Today (Friday, October 19, 2012) Kevin Miller’s documentary “Hellbound?” opens for one week in several cities across Canada’s verdant prairie including Edmonton, Calgary, Saskatoon, Regina and Winnipeg. (For more information on theatres and showtimes click here: http://www.hellboundthemovie.com/canada-openings-for-this-friday/)
Even better, tomorrow Kevin Miller (the esteemed director himself) will be coming to Edmonton and attending the 7 PM screening at the Cineplex in South Edmonton. And even better than better, yours truly will be hosting a Q&A with aforementioned esteemed director following the screening. Needless to say, it will be a gala event and the Christian cinematic event of the season.
I haven’t seen the film myself, but from what I’ve heard it is a provocative look at the doctrine of hell in theology and popular culture which engages with a variety of talking heads from Mark Driscoll to William Paul Young. And wholly apart from the quality of the film (which I will assess in a post-game review following the screening) I am thankful to Mr. Miller for offering an outlet for the important theological conversations that we need to be having about these topics. The fact is that there is a conspiracy of silence in many churches on the topic of hell. Every year I survey my theology students with this question: “When was the last time you heard a sermon on the doctrine of hell?” Consistently I will get between 1 and 2 students out of a class of about twenty saying that they can remember hearing a sermon on hell. And given the memorable nature of sermons on hell one suspects that the rest have not forgotten sermons on hell but rather haven’t heard them.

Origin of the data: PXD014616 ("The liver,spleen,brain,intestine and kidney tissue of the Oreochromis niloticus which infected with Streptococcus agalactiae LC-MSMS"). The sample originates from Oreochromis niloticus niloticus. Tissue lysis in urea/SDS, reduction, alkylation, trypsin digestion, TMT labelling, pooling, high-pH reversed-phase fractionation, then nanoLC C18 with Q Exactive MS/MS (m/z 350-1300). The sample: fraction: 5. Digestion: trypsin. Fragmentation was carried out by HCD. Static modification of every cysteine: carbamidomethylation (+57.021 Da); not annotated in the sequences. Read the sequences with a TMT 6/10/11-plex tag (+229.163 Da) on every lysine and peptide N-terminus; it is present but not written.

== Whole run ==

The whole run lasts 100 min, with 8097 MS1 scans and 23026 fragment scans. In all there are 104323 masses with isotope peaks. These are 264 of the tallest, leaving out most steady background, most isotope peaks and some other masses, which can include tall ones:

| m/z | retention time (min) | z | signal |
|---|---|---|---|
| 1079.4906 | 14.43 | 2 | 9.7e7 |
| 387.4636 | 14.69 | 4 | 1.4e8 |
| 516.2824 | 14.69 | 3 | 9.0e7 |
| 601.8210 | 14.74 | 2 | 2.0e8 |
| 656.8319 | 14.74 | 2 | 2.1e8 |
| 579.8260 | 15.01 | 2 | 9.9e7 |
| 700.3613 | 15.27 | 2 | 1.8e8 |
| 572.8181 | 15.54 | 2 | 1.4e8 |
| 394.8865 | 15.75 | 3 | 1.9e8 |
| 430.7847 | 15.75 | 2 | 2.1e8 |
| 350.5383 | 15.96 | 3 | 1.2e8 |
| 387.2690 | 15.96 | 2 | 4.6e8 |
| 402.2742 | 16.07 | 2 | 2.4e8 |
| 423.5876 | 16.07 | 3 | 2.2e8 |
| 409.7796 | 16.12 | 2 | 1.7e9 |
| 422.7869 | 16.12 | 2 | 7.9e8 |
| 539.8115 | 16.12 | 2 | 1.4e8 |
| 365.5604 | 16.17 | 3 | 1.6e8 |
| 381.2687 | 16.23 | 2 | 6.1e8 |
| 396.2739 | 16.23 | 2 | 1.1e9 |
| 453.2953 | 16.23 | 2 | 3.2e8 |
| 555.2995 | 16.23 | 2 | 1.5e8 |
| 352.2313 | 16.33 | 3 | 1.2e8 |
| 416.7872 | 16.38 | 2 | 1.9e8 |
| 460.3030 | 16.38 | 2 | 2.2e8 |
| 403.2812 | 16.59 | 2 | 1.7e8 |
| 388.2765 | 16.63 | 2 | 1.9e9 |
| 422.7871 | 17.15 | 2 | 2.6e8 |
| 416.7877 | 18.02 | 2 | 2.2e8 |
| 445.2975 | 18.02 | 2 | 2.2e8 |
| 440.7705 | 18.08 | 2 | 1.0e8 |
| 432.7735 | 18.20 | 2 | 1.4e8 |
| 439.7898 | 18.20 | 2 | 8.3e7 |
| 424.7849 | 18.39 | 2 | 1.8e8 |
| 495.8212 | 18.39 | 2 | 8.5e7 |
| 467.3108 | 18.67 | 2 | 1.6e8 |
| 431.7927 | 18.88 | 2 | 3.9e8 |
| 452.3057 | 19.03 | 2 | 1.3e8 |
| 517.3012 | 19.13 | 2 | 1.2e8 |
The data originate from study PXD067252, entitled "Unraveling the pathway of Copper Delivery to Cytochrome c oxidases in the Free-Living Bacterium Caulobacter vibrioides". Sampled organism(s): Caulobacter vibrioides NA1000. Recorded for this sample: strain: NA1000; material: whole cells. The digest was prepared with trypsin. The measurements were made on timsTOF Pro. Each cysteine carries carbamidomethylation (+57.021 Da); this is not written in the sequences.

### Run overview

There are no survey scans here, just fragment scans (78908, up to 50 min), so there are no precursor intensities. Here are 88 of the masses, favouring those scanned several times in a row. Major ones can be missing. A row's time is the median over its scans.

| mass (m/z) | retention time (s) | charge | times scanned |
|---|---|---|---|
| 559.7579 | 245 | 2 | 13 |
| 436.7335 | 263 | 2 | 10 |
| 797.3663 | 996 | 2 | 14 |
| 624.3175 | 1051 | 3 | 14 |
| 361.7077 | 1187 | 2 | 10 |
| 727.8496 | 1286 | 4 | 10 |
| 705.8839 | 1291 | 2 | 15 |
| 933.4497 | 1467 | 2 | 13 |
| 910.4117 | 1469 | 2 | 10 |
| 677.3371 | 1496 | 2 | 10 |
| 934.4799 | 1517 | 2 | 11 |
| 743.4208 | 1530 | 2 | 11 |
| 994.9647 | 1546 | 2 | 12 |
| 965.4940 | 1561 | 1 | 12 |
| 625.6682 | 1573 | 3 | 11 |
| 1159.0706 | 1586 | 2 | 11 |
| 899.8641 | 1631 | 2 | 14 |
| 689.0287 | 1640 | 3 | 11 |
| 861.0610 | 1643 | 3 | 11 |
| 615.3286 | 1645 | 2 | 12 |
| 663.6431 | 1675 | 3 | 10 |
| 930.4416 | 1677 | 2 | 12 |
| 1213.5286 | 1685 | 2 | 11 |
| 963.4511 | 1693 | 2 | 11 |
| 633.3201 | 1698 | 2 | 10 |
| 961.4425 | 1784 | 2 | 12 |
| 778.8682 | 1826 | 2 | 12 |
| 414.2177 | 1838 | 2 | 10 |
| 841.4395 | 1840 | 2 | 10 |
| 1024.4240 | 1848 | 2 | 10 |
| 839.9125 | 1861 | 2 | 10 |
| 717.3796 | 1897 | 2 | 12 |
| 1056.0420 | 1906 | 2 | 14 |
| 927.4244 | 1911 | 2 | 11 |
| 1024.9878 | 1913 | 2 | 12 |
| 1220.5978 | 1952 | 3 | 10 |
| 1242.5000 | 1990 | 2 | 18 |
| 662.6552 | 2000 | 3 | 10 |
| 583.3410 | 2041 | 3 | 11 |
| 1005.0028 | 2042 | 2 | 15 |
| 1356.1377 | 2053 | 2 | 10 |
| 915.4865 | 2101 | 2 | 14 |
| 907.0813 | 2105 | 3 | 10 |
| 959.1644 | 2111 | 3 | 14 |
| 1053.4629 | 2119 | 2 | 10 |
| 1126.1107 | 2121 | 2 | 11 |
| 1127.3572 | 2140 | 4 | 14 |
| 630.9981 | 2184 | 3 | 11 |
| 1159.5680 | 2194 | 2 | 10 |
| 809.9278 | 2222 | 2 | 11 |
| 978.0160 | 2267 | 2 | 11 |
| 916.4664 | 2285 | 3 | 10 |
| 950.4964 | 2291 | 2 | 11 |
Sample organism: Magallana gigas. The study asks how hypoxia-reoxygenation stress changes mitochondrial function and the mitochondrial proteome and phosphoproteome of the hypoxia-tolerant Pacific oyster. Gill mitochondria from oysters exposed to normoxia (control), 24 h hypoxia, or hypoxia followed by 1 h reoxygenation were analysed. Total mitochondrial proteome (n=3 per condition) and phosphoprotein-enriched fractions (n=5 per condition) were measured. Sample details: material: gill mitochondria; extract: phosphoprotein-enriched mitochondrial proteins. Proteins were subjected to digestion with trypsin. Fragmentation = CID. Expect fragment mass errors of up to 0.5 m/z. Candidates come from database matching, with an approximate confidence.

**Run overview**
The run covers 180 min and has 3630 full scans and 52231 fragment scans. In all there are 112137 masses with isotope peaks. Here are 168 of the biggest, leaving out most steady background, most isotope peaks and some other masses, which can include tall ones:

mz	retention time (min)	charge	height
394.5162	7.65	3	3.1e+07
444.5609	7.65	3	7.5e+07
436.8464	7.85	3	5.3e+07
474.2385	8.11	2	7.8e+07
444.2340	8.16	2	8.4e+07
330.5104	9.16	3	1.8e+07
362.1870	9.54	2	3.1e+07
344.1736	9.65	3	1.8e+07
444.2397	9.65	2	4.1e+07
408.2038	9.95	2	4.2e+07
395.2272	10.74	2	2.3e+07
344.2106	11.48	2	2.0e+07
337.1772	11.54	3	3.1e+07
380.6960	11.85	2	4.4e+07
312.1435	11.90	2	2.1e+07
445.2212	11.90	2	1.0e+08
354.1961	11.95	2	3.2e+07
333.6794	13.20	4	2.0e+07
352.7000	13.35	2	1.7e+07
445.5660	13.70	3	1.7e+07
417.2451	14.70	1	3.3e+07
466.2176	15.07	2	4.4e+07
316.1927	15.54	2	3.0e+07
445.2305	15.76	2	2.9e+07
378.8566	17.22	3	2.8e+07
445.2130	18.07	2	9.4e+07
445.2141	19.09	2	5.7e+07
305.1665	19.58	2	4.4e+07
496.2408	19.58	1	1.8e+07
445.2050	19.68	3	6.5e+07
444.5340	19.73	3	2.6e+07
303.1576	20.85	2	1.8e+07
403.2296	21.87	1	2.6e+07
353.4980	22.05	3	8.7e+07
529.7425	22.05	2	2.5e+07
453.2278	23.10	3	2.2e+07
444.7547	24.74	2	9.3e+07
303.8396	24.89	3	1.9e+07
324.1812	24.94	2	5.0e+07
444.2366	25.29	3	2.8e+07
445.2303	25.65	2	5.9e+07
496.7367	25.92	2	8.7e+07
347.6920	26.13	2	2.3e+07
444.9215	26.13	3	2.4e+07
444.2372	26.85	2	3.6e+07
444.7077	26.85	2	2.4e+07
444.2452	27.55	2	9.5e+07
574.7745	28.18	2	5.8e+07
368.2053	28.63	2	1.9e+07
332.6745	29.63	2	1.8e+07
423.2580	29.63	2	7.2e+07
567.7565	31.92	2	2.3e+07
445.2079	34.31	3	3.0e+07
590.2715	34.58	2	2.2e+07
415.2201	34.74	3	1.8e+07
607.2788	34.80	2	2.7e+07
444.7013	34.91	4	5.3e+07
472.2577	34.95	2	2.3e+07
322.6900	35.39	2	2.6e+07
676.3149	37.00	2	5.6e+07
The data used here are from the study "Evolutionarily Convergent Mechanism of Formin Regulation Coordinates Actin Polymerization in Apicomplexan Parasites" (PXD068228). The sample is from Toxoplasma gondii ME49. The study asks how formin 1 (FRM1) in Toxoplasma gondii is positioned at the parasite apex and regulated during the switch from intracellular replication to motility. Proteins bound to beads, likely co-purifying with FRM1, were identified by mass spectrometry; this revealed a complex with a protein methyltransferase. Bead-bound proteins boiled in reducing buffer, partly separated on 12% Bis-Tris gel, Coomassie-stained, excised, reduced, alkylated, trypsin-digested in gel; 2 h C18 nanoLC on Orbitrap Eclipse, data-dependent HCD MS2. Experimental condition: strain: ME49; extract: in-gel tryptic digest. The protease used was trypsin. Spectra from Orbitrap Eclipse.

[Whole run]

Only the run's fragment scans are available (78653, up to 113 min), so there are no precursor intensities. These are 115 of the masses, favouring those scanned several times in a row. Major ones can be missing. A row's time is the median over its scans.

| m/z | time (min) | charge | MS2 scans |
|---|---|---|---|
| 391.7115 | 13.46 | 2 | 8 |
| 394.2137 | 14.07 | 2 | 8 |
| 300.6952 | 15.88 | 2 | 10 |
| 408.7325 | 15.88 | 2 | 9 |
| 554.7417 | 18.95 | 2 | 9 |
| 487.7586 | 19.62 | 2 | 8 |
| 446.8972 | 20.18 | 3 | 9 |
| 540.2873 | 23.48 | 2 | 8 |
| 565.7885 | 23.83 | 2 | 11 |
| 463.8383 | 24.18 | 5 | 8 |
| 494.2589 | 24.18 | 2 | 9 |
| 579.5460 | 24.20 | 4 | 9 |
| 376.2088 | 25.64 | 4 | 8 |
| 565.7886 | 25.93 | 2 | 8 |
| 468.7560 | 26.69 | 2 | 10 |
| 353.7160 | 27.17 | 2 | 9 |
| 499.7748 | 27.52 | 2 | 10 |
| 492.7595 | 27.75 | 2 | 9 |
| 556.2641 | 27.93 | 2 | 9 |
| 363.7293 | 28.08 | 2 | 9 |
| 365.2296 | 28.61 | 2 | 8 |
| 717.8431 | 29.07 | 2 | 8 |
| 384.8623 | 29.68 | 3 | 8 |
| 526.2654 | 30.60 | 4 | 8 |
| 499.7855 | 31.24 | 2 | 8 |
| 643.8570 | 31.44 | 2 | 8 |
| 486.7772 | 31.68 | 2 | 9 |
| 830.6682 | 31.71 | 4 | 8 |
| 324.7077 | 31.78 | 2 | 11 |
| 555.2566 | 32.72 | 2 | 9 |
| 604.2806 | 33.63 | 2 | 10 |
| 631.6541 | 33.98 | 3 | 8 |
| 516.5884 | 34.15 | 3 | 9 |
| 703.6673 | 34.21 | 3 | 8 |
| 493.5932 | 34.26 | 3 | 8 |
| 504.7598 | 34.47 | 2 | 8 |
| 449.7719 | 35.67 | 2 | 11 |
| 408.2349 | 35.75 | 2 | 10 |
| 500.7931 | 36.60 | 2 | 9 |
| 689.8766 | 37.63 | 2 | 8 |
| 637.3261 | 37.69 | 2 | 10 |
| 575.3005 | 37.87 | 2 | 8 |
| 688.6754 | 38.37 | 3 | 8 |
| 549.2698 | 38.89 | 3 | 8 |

This is jaw-droppingly extraordinary. Whatever you understand hell to be, Jesus talked about it a lot, he warned against it, he described it in stomach churning detail. And not just Jesus. It is a common theme throughout the New Testament straight on to Revelation 20. What do you do with those texts? That is, apart from simply ignoring them?
Mr. Miller’s film is finally placing that conversation center-stage in a cinematic setting (as Rob Bell’s book did last year in a literary one). And for that I’m grateful. I would encourage all those who are able to attend a screening of “Hellbound?” to do so to support the filmmaker and his craft. The cinema is full of enough films that are hellish to sit through (I’m looking at you Michael Bay. Your “Transformers” atrocities present the cinematic equivalent of weeping and gnashing of teeth for urbane movie goers.) Now we have a film actually on hell which promises to be a thought-provoking catalyst for important and overdue conversations.